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Israel’s Supreme Court Rejects Motion to Hear New Eichmann Witnesses

March 30, 1962
See Original Daily Bulletin From This Date

The panel of five Supreme Court Justices hearing Adolf Eichmann’s appeal from a sentence of death by hanging rejected today his defense attorney’s request to present new witnesses and adjourned the hearing to begin consideration of a ruling.

The Justices acted after hearing the final plea by Dr. Robert Servatius for annulment or mitigation of the death sentence imposed December 15 by a district court which convicted the former Gestapo colonel of having had a key role in the assembly, spoliation and slaughter of 6,000,000 European Jewish men, women and children during World War II.

The tribunal is expected to take about a month to prepare its ruling. If it sustains the conviction and the sentence, Eichmann’s last recourse will be an appeal for clemency to President Ben-Zvi.

The ruling against Dr. Servatius’ request for permission to present new witnesses or new evidence was based on an Israeli law barring that action in appeal hearings unless the lower court was proved to have erred in handling a case. Dr. Servatius, consequently, was restricted to a repetition of the defense arguments he used during the four-month trial in Jerusalem last year.


Dr. Servatius reiterated the defense stand that the crimes for which the Israel district court had convicted Eichmann were not committed in Israel which did not exist when those crimes were committed. He also argued that the trial court procedure was faulty in many respects, one being that while it was convenient for the prosecution that the trial was held in Jerusalem–where witnesses and documents were available–this was prejudicial to the defense.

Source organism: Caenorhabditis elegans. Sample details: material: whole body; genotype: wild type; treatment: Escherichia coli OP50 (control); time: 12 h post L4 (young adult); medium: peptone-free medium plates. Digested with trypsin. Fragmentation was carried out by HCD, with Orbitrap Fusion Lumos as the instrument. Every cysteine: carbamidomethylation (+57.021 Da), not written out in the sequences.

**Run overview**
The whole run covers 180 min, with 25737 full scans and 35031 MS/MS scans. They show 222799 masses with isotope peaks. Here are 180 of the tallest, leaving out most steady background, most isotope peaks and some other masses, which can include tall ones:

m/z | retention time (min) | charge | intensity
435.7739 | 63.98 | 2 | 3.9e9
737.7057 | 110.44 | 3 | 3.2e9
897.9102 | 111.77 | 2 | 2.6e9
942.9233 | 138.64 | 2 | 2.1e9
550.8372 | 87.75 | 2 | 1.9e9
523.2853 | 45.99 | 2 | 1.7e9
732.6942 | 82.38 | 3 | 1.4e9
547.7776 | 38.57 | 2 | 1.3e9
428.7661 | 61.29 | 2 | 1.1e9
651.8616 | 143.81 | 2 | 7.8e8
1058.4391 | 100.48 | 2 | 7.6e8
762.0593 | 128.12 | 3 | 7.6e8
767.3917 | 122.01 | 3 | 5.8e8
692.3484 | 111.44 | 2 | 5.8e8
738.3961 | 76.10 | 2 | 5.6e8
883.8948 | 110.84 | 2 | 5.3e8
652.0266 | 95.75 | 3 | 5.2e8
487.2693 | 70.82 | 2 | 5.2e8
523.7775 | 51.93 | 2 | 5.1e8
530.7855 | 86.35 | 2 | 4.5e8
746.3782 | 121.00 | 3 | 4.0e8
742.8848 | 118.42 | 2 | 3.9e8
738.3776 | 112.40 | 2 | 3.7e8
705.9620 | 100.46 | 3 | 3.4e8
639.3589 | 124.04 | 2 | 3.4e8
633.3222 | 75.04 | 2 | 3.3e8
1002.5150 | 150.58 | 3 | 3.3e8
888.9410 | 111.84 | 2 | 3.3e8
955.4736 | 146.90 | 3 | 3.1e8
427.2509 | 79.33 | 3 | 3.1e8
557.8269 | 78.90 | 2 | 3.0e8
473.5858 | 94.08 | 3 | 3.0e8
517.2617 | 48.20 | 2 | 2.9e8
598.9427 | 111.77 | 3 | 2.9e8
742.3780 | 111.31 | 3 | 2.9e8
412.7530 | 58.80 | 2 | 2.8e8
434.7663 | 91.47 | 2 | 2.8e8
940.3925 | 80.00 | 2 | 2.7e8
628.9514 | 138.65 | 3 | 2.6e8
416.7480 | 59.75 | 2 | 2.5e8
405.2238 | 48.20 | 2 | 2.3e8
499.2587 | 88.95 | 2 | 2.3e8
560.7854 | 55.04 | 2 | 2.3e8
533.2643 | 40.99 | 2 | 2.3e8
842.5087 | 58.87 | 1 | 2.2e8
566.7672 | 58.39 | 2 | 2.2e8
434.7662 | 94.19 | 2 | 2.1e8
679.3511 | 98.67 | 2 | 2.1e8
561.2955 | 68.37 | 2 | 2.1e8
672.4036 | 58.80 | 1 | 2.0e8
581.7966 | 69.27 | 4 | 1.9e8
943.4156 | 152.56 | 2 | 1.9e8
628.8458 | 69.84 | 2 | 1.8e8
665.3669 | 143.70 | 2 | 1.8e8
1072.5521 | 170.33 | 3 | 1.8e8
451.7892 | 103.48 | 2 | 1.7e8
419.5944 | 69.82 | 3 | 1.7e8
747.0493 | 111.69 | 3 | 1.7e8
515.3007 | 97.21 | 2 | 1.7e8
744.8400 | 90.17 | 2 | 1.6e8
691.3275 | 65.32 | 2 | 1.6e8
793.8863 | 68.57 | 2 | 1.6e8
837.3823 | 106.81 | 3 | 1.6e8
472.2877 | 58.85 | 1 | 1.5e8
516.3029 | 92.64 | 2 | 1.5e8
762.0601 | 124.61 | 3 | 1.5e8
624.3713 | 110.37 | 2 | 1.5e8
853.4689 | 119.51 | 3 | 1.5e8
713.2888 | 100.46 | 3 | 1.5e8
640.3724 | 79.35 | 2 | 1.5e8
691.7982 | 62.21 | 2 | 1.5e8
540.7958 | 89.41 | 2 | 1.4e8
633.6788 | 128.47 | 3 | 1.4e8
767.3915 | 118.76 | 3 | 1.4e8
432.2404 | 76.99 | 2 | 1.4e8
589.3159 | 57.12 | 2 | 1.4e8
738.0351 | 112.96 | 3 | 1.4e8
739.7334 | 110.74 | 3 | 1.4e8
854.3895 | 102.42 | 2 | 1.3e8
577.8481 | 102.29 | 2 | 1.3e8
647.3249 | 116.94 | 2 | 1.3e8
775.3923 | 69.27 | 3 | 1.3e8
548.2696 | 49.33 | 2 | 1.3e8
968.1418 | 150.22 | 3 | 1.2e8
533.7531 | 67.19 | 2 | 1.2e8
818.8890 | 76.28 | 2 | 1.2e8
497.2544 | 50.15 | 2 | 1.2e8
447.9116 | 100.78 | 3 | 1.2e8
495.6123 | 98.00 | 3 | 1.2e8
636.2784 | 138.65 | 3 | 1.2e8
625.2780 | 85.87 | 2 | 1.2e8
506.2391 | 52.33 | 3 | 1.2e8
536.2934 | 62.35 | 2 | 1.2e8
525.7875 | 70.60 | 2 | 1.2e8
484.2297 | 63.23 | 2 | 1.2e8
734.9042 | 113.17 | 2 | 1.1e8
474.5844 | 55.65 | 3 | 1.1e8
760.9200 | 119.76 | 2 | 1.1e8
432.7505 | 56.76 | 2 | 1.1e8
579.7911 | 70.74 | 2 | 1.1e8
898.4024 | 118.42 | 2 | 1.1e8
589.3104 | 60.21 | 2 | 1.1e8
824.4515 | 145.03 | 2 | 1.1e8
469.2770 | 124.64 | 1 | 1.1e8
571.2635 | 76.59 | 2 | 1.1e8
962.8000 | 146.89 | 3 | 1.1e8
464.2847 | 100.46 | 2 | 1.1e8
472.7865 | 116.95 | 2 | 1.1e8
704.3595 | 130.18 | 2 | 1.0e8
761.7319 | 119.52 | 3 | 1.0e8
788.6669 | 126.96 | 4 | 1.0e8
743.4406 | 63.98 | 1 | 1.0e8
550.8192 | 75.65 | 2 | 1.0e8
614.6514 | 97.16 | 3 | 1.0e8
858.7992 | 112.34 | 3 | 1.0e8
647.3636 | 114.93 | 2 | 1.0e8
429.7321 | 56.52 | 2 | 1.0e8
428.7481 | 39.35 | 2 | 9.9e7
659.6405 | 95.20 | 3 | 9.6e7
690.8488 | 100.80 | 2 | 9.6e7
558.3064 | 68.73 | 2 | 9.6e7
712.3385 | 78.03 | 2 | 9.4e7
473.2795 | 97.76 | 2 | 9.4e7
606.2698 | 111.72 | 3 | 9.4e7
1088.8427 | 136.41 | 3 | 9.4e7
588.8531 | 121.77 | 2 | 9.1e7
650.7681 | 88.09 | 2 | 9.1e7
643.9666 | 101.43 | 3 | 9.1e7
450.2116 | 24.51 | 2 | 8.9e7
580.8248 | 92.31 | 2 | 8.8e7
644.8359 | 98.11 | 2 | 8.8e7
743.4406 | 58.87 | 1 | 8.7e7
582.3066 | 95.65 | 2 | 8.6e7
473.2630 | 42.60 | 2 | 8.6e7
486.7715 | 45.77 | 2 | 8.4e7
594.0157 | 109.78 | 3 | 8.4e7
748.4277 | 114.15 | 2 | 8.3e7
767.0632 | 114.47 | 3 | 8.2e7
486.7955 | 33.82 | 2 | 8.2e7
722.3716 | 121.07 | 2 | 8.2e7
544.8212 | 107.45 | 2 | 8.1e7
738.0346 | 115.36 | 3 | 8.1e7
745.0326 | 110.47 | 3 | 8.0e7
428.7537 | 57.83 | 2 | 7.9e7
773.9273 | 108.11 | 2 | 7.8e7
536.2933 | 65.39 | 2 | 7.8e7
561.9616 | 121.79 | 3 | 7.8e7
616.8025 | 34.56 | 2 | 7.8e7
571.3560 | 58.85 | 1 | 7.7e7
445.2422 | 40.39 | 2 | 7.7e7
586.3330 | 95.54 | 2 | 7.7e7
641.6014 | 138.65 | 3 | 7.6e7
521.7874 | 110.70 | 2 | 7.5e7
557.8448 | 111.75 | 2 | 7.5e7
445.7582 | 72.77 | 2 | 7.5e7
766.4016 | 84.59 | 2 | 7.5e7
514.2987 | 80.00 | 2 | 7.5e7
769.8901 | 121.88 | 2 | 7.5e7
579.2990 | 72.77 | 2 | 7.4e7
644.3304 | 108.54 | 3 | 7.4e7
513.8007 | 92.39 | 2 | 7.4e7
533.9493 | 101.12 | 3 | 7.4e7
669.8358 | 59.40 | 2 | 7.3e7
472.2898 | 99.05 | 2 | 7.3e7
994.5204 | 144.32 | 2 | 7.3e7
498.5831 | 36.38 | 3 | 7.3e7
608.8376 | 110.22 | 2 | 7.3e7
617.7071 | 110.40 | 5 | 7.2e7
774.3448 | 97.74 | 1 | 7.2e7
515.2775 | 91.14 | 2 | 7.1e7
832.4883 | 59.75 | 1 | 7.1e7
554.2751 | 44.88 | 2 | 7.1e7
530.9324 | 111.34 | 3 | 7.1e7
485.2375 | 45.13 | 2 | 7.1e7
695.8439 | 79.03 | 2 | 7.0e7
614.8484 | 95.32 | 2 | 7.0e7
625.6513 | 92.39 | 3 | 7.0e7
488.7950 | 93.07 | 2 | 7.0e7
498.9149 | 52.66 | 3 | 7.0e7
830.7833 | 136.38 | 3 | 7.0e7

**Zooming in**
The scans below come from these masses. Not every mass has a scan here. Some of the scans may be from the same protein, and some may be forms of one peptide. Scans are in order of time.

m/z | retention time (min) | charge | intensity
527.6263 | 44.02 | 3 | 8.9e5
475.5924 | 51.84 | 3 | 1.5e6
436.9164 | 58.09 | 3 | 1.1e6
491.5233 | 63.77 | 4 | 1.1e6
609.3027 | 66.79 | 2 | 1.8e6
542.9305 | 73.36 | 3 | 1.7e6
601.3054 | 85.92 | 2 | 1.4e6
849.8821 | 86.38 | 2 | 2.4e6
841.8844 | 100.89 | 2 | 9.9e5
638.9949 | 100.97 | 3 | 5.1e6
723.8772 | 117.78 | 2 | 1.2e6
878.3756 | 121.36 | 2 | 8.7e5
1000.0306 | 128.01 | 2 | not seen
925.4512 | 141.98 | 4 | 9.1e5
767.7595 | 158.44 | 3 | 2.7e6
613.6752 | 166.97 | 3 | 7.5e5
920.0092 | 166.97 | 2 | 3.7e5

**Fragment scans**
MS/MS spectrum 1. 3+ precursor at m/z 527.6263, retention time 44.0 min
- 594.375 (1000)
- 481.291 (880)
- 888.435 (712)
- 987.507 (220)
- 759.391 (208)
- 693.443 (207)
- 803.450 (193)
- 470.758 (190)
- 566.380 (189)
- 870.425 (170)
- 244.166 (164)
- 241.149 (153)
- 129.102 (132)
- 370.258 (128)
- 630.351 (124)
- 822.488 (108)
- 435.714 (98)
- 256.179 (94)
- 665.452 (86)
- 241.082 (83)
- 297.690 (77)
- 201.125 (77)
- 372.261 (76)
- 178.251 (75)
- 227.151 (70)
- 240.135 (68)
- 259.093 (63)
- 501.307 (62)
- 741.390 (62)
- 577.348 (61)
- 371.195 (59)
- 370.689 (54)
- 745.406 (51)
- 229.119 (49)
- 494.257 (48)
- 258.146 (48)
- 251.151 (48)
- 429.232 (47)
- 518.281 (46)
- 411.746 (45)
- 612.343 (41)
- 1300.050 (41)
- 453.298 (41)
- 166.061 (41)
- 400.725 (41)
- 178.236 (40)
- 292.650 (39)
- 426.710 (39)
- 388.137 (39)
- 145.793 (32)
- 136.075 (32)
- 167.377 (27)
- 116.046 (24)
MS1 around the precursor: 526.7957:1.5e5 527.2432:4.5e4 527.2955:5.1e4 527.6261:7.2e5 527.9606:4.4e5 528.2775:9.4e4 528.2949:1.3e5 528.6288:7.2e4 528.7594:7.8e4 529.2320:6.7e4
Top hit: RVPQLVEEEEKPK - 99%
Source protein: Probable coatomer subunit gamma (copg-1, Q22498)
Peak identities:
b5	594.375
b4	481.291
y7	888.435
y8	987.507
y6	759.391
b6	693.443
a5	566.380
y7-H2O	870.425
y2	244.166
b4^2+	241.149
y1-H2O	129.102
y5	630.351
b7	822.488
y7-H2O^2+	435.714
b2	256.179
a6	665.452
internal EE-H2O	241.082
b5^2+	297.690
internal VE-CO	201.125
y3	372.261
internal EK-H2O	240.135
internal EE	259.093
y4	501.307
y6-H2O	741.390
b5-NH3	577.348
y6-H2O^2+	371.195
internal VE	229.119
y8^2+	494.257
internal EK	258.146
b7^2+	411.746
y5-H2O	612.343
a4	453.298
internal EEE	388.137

He contended again that all of the prosecution documents were incomplete and taken out of context to build up a case against the SS officer who headed the Gestapo’s Bureau for Jewish Affairs. The Cologne attorney alluded again to Eichmann’s abduction from Argentina in the spring of 1960 and said that this was contrary to his human rights and to the law of nations because he was not trying to escape or flee the area of jurisdiction when he was abducted.

Again, the attorney argued that the prosecution had presented a “distorted picture” of Eichmann’s role in the Nazi genocide program. From fragments of records and extracts of documents, he asserted again, Eichmann emerged as the central character of the “extermination machine” instead of the “small cog” he “actually was.” He contended that there was “a sort of general conspiracy” at the Allied war crimes trials at Nuremberg to use Eichmann as a scapegoat for all of the Nazi atrocities.


Justice Moshe Silberg broke in at this point to ask who was interested in implicating Eichmann “to the extent of forging documents by inserting his name” in them. The attorney replied. “Everybody at the Nuremberg trial–Hermann Goering, Joachim von Ribbentrop, and all the others. They repeatedly said ‘Eichmann did it.’ This fiction was maintained until finally the Nuremberg judgment stated that Hitler had vested in Eichmann the implementation of the ‘final solution’ of the Jewish problem.” Dr. Servatius immediately added: “This is untrue.”

The West German attorney went on to deny the prosecution’s argument that Eichmann was callous to the tragic events of the Nazi era and adamantly refused to express remorse. On the contrary, said the attorney, Eichmann had accepted “moral and human guilt” for the deportations he supervised at the Gestapo’s transport office which sent millions of Jews to their deaths.

As proof. Dr. Servatius recalled Eichmann’s statement–made to Israeli police during his confinement before trial and later confirmed in his testimony at the trial–that he was prepared to hang himself in public as a warning to the youth of the world against anti-Semitism.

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